Her public commitment to animal welfare is more than 40 years strong, her incredible entertainment career spans decades longer than that, and the adoration of her faithful fans worldwide is never-ending. Doris Day, America’s original sweetheart, still holds the impressive distinction of being one of the top box office draws and best-selling recording artists of all time. But, unlike some in the spotlight today, Carmel resident Day exclusively tells Carmel Magazine she has no angst and no regrets about her Hollywood fairytale.
“I’m a believer of whatever happened in my life was meant to be and each phase of my life led to something better,” she says. “I love all of it. As far as being an American role model, well, I am humbled by the letters I received from so many people telling me that I played a positive role in their lives in some way. I had so much fun singing with the bands, recording songs, making movies and TV series and specials. All of the people with whom I worked were very special to me. Sadly, most of them are now in heaven.”
When Day, still beautiful and spry at 87, reminisces about the good old days, she uses names such as Rock Hudson, Frank Sinatra, James Cagney, James Stewart, Howard Keel, Cary Grant, Jack Lemmon, Clark Gable, Gordon MacCrae, Brian Keith, Jack Carson and Ronald Reagan. She also keeps a special place in her heart for Clint Eastwood and dear pal Jim Garner.
“He and I talk on the phone a lot and we laugh a lot and he eats a lot. I learned this whenever there is a lull in our conversation and I’ll ask, ‘Are you still there?’ and he’ll answer, ‘Uh-huh, I’m eating my dessert.’ Of course I envision hot apple pie with ice cream and loads of whipped cream and of course I’m right.”
The popular entertainer, who is still making headlines today with her latest CD, “My Heart,” reflects back on a movie career that almost didn’t happen.
“When I think back to the beginning of my film career, I’m still amazed,” she shares. “I was on my way heading back East, when my agent wanted me to audition for ‘Romance on the High Seas.’ I told him I couldn’t do that. I was a singer, not an actress, and I never had had an acting lesson. But he was insistent, so I agreed to go. Not in a million years did I think I would be chosen—there were so many actresses also auditioning! Well, I found out the next day from Jack Carson that I had gotten the part. When he called me at 7:30 in the morning, I thought someone was a playing a joke on me. Then I recognized his voice, and he convinced me that I had indeed gotten the part! After I hung up, I almost fell to the floor, I was so overwhelmed.”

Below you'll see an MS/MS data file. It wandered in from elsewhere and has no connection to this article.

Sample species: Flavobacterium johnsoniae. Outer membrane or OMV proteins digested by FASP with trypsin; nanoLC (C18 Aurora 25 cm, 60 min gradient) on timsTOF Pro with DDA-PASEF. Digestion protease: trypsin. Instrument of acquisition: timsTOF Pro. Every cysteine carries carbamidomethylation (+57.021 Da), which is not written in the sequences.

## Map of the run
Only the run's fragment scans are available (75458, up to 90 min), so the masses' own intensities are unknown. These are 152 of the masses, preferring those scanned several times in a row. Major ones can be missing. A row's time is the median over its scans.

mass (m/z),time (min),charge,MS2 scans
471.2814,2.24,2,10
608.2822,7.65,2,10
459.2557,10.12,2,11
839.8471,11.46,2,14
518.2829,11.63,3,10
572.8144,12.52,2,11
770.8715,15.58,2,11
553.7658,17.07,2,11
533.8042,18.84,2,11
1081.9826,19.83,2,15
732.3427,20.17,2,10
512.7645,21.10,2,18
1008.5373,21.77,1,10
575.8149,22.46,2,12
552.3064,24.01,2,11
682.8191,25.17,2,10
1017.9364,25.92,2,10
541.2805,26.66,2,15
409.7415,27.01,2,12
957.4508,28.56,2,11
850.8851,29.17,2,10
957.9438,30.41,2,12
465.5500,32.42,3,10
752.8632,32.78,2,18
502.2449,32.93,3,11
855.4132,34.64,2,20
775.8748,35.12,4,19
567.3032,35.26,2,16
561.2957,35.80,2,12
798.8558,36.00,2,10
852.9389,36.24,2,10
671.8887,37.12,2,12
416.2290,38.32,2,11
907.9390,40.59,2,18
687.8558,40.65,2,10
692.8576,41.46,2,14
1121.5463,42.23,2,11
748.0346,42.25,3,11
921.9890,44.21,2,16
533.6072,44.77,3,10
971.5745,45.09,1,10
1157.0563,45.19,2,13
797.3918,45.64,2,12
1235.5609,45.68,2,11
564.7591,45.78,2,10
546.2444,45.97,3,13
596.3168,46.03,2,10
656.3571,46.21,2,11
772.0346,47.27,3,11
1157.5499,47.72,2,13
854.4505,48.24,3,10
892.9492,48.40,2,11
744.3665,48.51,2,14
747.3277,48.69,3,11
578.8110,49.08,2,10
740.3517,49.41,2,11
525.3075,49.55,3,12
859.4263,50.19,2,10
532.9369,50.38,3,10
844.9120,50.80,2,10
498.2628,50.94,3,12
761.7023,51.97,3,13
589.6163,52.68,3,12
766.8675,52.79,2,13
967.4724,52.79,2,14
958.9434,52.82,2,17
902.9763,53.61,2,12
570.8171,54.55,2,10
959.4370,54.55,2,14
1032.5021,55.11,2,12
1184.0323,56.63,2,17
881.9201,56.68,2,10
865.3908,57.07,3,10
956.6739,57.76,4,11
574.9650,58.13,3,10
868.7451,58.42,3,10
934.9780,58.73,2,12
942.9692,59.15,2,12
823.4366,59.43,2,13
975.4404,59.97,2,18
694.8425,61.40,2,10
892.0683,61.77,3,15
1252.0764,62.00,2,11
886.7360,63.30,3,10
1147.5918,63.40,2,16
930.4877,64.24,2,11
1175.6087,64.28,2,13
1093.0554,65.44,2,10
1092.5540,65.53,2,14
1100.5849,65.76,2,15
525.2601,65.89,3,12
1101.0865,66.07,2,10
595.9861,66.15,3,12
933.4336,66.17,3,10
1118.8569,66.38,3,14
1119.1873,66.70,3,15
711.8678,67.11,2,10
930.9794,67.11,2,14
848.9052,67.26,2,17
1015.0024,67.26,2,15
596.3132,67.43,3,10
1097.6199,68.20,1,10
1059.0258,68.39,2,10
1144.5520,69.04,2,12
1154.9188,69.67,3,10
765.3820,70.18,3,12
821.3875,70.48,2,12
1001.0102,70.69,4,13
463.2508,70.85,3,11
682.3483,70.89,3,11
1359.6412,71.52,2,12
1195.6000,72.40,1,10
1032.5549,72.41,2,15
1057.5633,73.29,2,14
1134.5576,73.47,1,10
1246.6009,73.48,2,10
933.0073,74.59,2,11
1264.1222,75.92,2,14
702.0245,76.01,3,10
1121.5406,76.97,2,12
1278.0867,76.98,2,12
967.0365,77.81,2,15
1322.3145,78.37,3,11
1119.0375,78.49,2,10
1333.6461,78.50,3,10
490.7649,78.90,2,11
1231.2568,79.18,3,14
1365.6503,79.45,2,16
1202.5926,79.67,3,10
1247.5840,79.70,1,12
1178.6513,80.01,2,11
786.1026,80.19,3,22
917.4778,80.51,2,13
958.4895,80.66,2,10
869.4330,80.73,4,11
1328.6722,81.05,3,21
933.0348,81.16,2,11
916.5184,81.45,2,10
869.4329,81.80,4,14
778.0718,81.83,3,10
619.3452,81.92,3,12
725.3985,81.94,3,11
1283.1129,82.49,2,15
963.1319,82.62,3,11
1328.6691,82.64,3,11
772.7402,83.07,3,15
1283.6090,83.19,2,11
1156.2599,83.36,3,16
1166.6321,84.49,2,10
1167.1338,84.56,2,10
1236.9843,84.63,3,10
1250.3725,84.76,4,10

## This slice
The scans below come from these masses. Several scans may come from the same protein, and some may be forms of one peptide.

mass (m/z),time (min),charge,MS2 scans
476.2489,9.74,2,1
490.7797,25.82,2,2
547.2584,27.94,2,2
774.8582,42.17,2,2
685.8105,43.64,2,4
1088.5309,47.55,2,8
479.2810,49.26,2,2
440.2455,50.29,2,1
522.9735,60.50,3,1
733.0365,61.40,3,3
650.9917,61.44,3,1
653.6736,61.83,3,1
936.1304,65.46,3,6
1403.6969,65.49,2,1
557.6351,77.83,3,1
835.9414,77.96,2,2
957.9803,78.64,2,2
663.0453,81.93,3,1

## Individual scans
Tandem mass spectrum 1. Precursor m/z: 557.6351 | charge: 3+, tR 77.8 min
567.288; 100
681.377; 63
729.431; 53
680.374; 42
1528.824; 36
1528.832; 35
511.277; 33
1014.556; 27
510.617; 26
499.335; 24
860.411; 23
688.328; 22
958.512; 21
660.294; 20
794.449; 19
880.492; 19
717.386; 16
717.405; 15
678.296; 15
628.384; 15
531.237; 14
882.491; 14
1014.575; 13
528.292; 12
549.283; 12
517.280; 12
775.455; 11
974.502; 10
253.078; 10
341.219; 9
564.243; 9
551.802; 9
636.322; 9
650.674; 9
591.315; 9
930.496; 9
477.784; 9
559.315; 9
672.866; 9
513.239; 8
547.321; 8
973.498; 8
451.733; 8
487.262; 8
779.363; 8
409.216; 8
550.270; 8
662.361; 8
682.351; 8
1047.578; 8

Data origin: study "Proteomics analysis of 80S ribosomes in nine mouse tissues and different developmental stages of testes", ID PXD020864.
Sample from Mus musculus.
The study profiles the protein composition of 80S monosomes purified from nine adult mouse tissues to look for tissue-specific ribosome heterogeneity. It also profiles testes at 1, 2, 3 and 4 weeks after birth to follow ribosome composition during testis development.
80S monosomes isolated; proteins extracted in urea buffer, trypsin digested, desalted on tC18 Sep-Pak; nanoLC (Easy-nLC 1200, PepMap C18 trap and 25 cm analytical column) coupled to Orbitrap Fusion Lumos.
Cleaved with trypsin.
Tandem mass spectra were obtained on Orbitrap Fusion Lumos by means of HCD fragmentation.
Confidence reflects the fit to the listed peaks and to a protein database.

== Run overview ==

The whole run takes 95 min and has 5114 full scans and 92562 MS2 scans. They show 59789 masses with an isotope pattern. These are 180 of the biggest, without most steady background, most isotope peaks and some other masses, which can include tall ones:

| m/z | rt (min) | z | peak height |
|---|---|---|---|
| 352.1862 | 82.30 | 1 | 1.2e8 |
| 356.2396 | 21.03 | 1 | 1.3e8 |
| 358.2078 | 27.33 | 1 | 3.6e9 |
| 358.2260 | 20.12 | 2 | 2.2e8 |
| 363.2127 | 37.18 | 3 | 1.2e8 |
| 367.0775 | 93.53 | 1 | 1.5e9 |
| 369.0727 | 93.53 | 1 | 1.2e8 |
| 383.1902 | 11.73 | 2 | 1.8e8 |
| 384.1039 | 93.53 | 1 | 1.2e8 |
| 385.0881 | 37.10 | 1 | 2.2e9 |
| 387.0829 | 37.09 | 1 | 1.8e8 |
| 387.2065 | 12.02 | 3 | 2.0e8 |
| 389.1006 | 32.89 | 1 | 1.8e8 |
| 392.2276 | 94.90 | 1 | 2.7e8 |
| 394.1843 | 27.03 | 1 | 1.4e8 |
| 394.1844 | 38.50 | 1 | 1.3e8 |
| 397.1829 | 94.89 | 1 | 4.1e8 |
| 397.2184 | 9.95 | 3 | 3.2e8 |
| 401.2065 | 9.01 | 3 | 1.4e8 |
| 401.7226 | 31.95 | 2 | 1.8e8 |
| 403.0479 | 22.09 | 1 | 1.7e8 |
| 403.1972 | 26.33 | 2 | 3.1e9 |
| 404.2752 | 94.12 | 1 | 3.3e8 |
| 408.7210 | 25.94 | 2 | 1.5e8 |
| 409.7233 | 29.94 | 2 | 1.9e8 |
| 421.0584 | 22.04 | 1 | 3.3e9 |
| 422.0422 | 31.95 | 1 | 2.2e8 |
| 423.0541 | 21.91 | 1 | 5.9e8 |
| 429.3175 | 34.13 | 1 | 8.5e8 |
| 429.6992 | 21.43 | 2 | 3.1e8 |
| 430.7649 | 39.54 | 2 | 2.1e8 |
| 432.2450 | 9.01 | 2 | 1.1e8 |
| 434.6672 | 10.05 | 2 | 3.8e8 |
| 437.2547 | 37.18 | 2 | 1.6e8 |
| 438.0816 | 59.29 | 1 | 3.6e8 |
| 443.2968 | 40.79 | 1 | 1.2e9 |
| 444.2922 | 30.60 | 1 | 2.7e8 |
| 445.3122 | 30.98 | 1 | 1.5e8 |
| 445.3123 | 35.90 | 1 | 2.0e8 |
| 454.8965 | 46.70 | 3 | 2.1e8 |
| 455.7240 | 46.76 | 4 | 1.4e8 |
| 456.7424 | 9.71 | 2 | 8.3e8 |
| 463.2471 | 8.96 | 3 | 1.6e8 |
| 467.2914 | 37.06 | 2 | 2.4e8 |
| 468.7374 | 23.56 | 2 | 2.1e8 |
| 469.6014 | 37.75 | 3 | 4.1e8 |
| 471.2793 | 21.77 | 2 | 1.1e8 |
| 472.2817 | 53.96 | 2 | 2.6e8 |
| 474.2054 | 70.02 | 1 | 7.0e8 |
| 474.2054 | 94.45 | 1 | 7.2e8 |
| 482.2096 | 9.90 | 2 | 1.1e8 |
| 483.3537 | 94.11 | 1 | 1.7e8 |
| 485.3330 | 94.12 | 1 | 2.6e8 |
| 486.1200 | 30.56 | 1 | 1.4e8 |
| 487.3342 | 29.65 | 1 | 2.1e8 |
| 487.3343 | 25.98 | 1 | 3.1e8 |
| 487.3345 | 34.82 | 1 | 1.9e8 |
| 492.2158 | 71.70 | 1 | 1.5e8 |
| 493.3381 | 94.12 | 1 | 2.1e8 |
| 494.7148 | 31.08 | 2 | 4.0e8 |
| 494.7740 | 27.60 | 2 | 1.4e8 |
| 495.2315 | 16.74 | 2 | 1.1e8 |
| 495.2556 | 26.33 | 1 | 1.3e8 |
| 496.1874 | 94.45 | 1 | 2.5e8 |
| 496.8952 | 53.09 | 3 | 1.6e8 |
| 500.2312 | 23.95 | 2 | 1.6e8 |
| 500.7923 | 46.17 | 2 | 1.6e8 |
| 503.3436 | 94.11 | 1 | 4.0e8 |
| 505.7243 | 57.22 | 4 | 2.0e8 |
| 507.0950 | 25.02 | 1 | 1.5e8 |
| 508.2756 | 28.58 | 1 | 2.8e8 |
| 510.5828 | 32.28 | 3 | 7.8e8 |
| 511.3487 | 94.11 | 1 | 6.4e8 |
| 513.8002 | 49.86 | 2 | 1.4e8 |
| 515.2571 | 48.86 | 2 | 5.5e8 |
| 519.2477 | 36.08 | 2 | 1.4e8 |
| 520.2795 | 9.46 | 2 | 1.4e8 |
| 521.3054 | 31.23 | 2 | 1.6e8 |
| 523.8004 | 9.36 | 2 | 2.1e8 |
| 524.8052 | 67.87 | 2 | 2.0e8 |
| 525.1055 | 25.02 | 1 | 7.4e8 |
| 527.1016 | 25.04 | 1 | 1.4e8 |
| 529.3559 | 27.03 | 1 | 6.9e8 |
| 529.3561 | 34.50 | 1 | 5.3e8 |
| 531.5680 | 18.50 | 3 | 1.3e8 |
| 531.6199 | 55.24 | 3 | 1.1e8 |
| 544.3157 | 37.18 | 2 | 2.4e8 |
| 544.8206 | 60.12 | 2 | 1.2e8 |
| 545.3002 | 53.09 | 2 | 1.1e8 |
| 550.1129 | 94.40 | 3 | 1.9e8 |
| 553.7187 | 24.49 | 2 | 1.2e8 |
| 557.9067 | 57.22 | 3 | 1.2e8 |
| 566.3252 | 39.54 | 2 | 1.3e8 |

Day, the dancer and singer, had uncovered yet a third talent in her magnificent skill set.
“Acting was always easy for me, and that’s why I enjoyed it so much,” she shares. “Who knows, if I hadn’t decided to leave the industry and move to Carmel to follow my dedication to animals and animal welfare, I may have made more movies because I loved it so much.”
As a young girl, a car accident curtailed Doris Day’s original goal of a dance career, so she turned to singing during her recovery. By her early teens, she was featured with the some of the era’s most notable big bands, at times padding her age to be able to play a venue.
“Traveling with the bands was just heaven for me,” she says. “The musicians were so sweet, and they assured my mother they would take care of me—and they did. We were like a family. But it was impossible to have a pet then.”
Day’s well-known connection with animals, who she calls smarter than humans, has prevailed since she was a little girl and is a hallmark of her local and universal appeal.
“I have always loved animals,” she says. “As a child, we had miniature pinchers that were darling little critters!”
The Doris Day Animal League and the Doris Day Animal Foundation have made enormous changes for animals by providing grants to many rescue groups, not only for dogs and cats, but for horses as well.
“Over the years, many more animals were spayed and neutered because of funds provided by the DDAL and DDAF to national groups that provide low-cost spaying and neutering,” Day says. “Additionally, for young people who want so much to become veterinarians but can’t afford the tuition, our foundation provides tuition so that their dreams can come true,” she continues. “And, of course, bringing together humans and animals makes both groups very happy!”